Regardless of which biopsy
approach is performed, after the sample is removed it is a few days wait for
the pathology report.
Waiting is a difficult part
of this experience. Many health centers recommend the use of complementary therapies
to allay some of the pain and anxiety.
Hypnosis, for example,
has been shown to be helpful. Several doctors from Mount Sinai School of
Medicine in New York City studied 20 women who were scheduled to receive
breast biopsies. The patients were assigned to either a hypnosis group or
a non-hypnosis group. The researchers found that the hypnosis group had
considerably less pain, less anxiety and were more satisfied with the procedure. You
can visit the Washington
Post web site to read an article Hypnosis Eases Pain of Breast Cancer Surgery, for more details.
Some helpful things to
consider before and after the biopsy may help ease the tension of waiting
for the biopsy results.
- This biopsy is most
likely to be considered a non-emergency test by the labs performing
the tests. This fact can be frustrating and infuriating. Save yourself
some anguish by confirming when results are expected and who
to contact for the news before leaving the center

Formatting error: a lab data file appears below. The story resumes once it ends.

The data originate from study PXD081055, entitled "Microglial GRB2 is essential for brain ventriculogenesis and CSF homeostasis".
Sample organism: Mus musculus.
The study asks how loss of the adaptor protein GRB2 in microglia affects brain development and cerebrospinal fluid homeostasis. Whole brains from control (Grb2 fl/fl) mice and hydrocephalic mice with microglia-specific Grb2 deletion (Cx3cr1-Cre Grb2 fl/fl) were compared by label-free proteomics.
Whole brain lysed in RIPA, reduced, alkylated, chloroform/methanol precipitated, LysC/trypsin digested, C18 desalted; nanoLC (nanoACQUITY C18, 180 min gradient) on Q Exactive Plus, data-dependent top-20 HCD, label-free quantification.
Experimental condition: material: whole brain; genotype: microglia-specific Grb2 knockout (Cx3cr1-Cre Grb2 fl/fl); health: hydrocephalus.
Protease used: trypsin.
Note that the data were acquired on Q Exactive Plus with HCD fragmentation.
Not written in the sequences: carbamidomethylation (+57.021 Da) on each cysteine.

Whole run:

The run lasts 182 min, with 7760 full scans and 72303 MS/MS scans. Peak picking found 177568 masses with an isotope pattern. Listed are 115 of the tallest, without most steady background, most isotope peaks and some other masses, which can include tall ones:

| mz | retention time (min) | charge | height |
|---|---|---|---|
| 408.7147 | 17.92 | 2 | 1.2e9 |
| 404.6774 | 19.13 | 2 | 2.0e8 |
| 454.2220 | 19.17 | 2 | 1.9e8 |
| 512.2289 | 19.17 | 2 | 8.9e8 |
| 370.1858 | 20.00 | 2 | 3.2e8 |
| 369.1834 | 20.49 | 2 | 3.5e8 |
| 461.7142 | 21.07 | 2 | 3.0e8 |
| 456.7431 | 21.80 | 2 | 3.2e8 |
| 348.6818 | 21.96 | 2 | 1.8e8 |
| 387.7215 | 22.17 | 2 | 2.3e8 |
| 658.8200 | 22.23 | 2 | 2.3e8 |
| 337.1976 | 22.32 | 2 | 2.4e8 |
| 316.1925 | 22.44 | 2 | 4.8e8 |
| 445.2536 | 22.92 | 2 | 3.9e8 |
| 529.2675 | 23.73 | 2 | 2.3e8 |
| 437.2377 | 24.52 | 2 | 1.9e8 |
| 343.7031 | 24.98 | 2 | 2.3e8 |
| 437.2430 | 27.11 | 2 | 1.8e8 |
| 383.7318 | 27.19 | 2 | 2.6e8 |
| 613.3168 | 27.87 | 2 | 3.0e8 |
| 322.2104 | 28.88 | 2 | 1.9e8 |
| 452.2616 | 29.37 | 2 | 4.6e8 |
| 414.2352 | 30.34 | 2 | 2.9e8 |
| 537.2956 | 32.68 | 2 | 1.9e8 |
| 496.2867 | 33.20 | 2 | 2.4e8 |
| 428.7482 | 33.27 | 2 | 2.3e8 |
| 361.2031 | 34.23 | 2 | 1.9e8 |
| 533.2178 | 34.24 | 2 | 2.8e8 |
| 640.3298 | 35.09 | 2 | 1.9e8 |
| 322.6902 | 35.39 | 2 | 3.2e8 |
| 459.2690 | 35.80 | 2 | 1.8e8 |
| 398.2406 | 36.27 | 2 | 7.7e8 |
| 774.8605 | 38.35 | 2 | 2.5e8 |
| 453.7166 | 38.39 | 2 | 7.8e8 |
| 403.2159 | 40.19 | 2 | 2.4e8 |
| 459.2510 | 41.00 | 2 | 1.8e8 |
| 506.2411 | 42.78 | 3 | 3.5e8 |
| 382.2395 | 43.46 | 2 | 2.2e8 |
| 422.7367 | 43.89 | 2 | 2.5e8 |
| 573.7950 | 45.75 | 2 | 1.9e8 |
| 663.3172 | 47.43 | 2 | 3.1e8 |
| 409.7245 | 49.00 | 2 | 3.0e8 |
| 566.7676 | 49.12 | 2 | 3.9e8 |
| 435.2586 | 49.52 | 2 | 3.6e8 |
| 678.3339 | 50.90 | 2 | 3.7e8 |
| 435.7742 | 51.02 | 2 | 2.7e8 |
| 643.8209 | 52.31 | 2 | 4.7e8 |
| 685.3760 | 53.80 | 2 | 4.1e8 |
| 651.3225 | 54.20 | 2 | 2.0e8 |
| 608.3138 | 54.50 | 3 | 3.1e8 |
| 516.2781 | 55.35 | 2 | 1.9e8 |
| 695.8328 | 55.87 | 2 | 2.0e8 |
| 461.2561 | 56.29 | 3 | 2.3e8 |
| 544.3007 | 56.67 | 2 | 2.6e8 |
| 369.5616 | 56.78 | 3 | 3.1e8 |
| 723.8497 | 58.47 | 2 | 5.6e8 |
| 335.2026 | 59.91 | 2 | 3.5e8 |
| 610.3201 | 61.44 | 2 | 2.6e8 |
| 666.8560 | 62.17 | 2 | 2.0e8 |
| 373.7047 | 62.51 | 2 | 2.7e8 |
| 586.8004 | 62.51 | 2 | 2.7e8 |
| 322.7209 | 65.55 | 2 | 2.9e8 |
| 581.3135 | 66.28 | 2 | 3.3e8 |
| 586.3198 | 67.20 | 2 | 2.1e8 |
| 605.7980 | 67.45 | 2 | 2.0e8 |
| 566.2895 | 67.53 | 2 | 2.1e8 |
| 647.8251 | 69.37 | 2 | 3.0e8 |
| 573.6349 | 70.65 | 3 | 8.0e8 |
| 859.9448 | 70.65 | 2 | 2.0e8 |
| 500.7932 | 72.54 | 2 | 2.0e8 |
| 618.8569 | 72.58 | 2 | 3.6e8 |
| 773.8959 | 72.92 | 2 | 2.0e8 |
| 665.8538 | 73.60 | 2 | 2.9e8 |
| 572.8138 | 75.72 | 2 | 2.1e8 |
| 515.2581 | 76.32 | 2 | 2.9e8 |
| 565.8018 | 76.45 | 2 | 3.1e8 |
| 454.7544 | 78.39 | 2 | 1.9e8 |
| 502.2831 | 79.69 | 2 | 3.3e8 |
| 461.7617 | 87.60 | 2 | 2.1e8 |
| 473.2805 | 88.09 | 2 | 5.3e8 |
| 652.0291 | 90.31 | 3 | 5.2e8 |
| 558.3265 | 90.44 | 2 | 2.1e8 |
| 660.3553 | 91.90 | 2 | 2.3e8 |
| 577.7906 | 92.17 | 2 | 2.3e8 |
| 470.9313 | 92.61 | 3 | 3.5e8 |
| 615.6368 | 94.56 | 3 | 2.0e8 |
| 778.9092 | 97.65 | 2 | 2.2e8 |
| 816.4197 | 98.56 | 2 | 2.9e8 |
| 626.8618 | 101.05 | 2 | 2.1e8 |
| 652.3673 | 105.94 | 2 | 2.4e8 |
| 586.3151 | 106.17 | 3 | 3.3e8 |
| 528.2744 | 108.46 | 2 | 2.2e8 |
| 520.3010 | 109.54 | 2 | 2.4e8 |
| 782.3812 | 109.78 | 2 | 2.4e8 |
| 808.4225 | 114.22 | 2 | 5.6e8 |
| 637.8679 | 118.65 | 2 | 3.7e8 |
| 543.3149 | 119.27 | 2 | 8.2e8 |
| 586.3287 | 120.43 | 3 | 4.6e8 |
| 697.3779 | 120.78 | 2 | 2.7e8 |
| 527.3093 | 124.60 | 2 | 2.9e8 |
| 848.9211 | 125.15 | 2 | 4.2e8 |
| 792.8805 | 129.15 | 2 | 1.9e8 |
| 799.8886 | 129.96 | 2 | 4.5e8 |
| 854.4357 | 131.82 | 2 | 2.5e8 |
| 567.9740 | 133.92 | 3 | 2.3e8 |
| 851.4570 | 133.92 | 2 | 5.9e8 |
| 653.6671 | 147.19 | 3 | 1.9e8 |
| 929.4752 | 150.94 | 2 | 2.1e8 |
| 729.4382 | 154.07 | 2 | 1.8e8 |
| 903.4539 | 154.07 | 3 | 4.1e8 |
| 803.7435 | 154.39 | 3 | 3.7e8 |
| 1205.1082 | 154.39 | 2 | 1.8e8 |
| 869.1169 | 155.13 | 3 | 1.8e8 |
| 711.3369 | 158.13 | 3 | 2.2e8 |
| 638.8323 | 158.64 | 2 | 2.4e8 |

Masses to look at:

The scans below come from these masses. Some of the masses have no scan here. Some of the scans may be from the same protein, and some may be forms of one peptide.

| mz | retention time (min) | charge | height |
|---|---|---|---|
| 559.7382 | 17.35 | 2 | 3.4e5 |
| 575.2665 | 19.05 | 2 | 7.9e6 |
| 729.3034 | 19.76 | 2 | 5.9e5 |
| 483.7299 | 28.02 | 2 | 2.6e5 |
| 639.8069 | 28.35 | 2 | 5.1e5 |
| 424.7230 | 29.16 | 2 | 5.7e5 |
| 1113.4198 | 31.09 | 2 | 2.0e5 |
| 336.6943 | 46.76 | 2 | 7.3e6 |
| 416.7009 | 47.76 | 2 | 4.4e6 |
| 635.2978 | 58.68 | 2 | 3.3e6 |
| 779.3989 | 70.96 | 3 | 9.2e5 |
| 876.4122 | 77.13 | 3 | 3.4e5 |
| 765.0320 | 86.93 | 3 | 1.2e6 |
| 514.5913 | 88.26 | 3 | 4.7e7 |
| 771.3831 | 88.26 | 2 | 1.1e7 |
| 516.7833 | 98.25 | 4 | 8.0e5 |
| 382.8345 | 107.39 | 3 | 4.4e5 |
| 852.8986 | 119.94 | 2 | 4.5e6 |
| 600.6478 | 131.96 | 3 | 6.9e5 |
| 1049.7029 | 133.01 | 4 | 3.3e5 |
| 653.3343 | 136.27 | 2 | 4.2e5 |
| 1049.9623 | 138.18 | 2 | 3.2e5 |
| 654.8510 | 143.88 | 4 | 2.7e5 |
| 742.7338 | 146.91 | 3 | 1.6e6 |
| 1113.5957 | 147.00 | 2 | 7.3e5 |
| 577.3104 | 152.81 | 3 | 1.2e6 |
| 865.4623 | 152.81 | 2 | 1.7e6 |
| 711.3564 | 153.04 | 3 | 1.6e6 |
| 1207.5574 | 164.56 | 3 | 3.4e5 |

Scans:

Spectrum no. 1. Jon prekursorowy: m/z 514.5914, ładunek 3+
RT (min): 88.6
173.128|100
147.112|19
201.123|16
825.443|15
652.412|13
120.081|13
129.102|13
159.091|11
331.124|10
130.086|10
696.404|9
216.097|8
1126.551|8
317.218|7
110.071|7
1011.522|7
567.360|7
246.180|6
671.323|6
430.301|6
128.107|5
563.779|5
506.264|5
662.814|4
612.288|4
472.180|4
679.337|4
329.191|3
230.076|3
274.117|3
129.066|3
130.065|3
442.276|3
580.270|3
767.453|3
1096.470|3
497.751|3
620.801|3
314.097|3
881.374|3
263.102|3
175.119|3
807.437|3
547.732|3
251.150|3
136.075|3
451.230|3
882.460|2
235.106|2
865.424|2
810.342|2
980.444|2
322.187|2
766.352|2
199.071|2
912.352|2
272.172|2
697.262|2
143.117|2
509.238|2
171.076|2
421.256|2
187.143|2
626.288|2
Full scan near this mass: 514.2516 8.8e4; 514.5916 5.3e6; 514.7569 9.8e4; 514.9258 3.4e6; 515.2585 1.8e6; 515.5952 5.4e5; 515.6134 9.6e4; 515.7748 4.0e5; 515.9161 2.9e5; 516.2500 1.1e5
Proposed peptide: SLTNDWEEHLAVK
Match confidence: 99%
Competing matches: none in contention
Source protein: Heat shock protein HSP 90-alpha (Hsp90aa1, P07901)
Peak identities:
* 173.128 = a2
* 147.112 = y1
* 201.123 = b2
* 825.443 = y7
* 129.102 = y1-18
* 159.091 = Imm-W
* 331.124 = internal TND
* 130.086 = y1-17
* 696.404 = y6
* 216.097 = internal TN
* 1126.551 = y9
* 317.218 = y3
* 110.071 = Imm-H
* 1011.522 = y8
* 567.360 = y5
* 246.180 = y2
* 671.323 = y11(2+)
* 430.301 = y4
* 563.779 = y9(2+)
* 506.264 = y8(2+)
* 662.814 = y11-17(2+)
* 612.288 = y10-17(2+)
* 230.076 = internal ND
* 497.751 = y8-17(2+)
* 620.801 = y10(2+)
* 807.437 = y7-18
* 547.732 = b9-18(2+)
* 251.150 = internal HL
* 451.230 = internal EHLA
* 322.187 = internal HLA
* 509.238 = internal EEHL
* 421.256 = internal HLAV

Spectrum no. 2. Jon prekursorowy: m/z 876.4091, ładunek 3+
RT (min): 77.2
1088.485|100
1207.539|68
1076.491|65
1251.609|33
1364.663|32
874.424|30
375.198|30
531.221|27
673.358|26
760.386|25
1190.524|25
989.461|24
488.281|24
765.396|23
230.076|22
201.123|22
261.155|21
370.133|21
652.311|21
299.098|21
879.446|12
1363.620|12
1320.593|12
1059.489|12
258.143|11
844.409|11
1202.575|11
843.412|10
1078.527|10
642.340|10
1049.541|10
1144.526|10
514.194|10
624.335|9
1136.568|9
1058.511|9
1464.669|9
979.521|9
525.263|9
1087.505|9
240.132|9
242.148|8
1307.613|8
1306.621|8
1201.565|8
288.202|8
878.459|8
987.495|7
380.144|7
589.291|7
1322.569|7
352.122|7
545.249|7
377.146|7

or biopsy location. Most often, the provider who originally ordered the
mammogram and/or did a physical exam will be
contacted to communicate results with the patient.
- If possible, choose
a center that has a policy that works for you. A high quality center, or
perhaps a University center may make you feel more confident that the newest
information and equipment is being used.
- Ask questions. If you
are given information that you don't understand, ask to speak to a physician
or other licensed personnel for more background on what has been said.
When you sign in for any test, be sure to write the names, addresses and
phone #s of all doctors and nurse practitioners that you want to receive
a copy of the result. The better your address information, the more likely
the test results will arrive.
- Allow time - at least
a week - before calling to say that you were told results would be known
already. It's possible that some results need to be discussed between physicians
or understood only with more background information.
- Avoid phone tag. Make
an appointment for receiving the results via phone call.
- Make it clear that you
want to know the results, even if everything's OK. Some providers automatically
consider that you only want to be contacted if the results are unfavorable.
Offices are busy, communication is challenging. Be polite but persevere.
- Keep records. Make a
habit of asking for copies of all tests performed. When phoning for information,
write down the names of everyone you talk to, the date and time. If you
don't immediately understand someone's name, ask them to repeat it; even
spell it. It's helpful to all if it's clear that you care who you are talking
to and will remember him or her.
- When calling large centers,
especially where your call is forwarded, sometimes several times, ask for
the specific number you should call back, should you get disconnected.
How many times have you been forwarded to another number and then been
This content will be reviewed or retired by 12/2019